Five things investors learnt this week

19th January 2013

HMV’s importance to other businesses

This week we got some hard numbers behind the music and film industry’s concerns about HMV – they were not just worried about being squeezed more by online firms but about losing part of the overall market. Analyst Kantor World tells the Financial Times that a complete HMV closure will cost the entertainment industry £300m a year or around 9 per cent of the market especially ‘impulse buyers’.

There are still winners to be found in UK retail

Here is Invesco Perpetual fund manager Martin Walker: “Over the past three years Dixons’ cost base has been fundamentally re-engineered and its stores re-energised. Dixons prices are not only on a virtual par with internet-only operators such as Amazon, but the group boasts good-quality customer interaction that comes with its portfolio of stores. The company’s suppliers recognise this and have started to offer Dixons favourable buying terms over internet operators. The backdrop of a slowly improving UK consumer environment is likely to be significantly enhanced by the group’s market share gains brought about by the demise of its biggest competitor, Comet. With sales on an improving trend, operational gearing within the business should allow for earnings to grow significantly faster than sales.”

Apple isn’t planning cheap versions for China any time soon

Despite much discussion about Apple’s plans to create a low-cost iphone for the Chinese market, the company itself seems determined to fight on its own expensive terms by extending credit of '12 easy monthly payments' to Chinese customers as Arstechnica reports. One important note is that 15 per cent of the firm’s revenue in 2012 came from China according to boss Tim Cook so the country is no longer just the manufacturing centre but a market too. Of course Apple doesn’t face the same challenges over censorship as its search engine and social media rivals. Macworld suggests that Apple is the second favourite brand among China’s rich men and the fifth favourite brand among China’s rich women. But what does it mean long term for the share price? It doesn't sound like bad news.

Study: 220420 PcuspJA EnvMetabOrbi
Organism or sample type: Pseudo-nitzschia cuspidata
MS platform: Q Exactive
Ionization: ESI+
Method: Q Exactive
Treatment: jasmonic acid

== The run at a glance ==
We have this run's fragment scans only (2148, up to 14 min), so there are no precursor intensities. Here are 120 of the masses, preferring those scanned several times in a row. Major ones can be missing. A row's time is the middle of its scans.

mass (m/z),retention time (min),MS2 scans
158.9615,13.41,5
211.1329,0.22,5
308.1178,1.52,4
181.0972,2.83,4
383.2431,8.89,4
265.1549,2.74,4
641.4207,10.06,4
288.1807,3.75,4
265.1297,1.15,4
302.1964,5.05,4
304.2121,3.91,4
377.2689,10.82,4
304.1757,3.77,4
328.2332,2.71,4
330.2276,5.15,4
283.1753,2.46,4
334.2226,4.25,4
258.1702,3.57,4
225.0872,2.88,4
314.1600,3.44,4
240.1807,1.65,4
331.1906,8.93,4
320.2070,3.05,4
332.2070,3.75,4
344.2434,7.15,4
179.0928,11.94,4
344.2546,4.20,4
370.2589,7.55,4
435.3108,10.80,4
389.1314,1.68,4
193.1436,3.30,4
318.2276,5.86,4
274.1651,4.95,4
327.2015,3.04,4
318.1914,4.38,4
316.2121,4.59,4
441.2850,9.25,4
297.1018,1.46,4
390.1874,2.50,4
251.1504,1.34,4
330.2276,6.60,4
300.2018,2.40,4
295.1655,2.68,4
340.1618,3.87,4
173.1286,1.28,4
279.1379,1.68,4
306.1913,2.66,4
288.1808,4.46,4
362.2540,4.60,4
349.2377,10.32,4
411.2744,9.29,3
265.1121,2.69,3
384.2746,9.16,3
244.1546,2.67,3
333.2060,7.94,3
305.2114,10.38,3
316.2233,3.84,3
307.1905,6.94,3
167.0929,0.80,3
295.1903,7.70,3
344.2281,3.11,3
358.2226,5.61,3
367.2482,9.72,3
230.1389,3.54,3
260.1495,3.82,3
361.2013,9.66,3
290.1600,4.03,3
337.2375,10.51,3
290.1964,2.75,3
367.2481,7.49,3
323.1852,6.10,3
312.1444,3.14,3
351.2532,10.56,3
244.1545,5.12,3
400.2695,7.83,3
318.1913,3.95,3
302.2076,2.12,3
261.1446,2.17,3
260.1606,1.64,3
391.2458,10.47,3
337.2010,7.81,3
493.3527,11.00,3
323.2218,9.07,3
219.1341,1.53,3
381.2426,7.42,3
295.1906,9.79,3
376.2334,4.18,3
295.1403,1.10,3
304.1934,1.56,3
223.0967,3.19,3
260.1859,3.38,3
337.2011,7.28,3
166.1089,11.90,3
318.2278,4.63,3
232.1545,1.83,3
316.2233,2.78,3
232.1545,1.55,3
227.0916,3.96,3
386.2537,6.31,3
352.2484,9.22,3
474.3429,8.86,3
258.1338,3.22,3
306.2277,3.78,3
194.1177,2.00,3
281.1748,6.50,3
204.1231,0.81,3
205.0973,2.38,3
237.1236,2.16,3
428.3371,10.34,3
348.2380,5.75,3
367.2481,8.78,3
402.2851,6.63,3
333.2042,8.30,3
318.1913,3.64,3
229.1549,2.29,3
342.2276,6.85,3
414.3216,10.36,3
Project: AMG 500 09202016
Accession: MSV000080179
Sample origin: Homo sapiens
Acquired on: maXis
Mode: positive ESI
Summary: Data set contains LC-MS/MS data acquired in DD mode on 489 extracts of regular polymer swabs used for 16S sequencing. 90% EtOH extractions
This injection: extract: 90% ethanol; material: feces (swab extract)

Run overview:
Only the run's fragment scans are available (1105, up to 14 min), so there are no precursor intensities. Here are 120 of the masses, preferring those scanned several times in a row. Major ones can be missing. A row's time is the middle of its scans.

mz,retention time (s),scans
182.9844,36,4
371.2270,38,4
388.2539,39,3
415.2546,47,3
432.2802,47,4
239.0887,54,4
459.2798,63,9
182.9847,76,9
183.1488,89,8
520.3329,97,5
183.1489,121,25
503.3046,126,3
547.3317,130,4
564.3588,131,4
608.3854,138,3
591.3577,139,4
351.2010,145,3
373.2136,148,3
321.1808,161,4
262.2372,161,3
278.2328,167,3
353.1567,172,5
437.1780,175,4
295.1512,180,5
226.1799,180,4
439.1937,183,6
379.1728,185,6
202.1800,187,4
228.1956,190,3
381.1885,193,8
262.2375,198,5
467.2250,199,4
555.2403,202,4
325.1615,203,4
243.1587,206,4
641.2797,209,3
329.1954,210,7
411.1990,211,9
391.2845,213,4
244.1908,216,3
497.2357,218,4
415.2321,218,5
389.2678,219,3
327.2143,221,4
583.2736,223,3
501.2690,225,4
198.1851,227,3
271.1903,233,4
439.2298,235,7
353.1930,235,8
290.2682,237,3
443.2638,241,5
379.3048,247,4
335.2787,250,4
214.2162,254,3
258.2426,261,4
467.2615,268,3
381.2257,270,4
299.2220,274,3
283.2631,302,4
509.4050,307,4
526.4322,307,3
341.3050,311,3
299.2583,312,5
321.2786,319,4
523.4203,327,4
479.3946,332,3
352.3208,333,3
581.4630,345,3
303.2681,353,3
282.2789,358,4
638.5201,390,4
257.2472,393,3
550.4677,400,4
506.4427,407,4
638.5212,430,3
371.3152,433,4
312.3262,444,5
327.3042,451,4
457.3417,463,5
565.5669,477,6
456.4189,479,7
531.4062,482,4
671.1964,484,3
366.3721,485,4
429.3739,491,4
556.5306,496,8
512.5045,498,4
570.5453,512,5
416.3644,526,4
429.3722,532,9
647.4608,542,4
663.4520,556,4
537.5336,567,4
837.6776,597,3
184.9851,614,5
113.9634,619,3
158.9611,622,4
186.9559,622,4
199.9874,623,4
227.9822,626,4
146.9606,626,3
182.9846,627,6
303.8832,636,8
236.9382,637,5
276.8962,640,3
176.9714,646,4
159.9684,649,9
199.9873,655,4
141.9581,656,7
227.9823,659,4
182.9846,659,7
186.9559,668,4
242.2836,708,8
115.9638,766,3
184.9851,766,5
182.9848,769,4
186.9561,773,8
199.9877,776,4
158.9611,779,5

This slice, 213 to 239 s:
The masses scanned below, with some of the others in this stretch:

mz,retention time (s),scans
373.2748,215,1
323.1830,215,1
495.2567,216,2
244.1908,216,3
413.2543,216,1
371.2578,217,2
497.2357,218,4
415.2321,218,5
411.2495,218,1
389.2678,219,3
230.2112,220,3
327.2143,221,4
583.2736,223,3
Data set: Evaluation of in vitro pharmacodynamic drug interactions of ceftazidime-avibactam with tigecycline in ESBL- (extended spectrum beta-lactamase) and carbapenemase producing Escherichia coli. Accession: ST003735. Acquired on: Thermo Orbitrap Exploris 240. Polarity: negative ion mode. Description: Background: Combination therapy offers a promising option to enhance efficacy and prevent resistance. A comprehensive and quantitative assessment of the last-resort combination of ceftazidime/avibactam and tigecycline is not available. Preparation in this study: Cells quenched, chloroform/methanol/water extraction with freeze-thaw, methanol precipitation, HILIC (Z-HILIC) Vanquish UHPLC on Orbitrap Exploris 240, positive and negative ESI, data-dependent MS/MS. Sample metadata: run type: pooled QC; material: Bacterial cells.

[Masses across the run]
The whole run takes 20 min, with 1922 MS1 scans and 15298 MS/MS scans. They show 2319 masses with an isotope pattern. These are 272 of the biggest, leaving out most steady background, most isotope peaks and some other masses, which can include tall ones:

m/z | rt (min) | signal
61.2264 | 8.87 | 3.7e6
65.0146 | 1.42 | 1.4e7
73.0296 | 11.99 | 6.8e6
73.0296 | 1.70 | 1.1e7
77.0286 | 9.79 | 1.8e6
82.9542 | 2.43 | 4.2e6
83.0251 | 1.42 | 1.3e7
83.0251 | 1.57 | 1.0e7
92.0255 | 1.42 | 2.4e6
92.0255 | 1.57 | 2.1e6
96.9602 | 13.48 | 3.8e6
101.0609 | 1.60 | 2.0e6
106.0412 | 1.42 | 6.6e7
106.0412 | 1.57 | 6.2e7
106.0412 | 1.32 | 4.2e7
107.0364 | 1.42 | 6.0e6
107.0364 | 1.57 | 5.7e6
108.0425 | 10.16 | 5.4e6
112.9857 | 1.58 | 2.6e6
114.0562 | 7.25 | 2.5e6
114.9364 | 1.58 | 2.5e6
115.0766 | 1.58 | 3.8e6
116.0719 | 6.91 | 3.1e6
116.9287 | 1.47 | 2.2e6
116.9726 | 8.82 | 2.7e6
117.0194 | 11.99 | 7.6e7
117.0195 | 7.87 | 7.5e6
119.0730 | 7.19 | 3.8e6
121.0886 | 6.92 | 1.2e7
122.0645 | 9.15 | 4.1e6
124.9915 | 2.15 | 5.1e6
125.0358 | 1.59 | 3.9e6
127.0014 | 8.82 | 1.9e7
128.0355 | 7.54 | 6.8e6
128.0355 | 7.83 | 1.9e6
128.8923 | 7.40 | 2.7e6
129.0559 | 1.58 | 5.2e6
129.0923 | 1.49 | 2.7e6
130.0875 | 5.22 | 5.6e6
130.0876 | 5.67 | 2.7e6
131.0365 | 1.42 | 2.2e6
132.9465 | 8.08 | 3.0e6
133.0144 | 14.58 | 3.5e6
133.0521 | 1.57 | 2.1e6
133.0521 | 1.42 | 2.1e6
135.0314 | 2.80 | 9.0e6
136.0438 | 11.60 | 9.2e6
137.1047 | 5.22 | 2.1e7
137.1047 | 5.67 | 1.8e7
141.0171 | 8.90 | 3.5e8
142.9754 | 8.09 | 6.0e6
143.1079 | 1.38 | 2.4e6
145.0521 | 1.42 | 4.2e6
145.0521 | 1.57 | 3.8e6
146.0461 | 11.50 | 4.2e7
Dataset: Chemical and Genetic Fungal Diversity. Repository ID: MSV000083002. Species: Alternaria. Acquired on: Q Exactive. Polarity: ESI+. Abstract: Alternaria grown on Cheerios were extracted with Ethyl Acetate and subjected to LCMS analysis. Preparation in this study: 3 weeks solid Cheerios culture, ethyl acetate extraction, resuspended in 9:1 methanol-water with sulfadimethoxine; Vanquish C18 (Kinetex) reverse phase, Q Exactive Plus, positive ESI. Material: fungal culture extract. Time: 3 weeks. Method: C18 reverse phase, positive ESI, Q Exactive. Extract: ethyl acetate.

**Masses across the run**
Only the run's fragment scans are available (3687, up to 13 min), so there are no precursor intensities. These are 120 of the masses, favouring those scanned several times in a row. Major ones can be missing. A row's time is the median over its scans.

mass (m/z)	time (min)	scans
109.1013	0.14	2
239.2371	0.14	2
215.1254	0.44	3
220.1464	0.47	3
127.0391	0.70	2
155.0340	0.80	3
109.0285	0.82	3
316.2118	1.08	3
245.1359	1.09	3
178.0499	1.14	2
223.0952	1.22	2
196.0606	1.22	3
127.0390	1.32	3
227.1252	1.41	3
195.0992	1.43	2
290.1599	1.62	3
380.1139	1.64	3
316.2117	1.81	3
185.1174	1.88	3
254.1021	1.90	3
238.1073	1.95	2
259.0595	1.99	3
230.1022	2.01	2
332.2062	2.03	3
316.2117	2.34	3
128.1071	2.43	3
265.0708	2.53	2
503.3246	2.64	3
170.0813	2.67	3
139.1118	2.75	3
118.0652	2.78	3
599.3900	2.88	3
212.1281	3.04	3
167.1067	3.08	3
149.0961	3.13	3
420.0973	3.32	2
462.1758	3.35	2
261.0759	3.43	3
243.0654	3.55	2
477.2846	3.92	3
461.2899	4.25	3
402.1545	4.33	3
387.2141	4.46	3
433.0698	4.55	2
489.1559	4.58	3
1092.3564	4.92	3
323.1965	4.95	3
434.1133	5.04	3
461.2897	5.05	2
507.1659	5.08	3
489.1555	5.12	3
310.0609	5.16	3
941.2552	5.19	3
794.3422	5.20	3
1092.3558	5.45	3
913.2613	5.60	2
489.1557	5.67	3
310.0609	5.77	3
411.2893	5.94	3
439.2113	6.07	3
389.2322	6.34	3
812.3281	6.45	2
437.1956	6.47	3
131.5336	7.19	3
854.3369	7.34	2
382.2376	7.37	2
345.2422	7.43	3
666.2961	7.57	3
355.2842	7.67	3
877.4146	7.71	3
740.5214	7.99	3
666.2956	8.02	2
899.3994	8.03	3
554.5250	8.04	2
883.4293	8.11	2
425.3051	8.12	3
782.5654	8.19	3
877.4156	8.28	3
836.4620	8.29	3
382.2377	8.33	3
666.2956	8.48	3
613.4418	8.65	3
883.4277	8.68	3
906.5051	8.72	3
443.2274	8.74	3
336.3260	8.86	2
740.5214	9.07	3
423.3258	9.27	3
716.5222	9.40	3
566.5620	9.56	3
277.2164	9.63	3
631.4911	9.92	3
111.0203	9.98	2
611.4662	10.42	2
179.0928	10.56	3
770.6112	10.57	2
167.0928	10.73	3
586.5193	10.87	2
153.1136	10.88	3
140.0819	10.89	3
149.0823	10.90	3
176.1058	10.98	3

More generally China is doing quite well again

Fund manager Schroders economist James Bilson gives this positive yet cautious assessment

"We have long felt that China would see an improvement in the final quarter of 2012, driven by some infrastructure spending (there has been heavy investment in railway spending), an easing of monetary policy and improvement in the housing sector, with both prices and sales volumes beginning to rise. Our view is that this positive growth momentum will carry on into the first quarter of this year, with leading indicators such as the Purchasing Managers Index appearing to confirm this, but growth will begin to plateau as we move towards the second quarter. With the global economy still sluggish, and domestic policy remaining accommodative but cautious, final demand remains too weak to see growth improve sharply”.

And finally that UK bank bailout is the gift that just keeps taking

Last week Michael Cohrs a member of the new Bank of England Financial Policy Committee (a committee effectively charged with anticipating and preventing the new financial crisis) under questioning from MPs suggested the UK taxpayer probably overpaid when it bailed out the UK banks i.e. the big state owned share of RBS and Lloyds in comparison with the US where the Treasury eventually turned a profit. His view was reported on trade paper Now the US may be quids in as well as dollars in. As the Guardian’s financial editor Nils Pratley points out part of the expected RBS fine for Libor will be the UK effectively fining itself. However he also notes the US usually extracts about four times the amount that the UK authorities do. So we are transferring hard cash to America. Oh dear.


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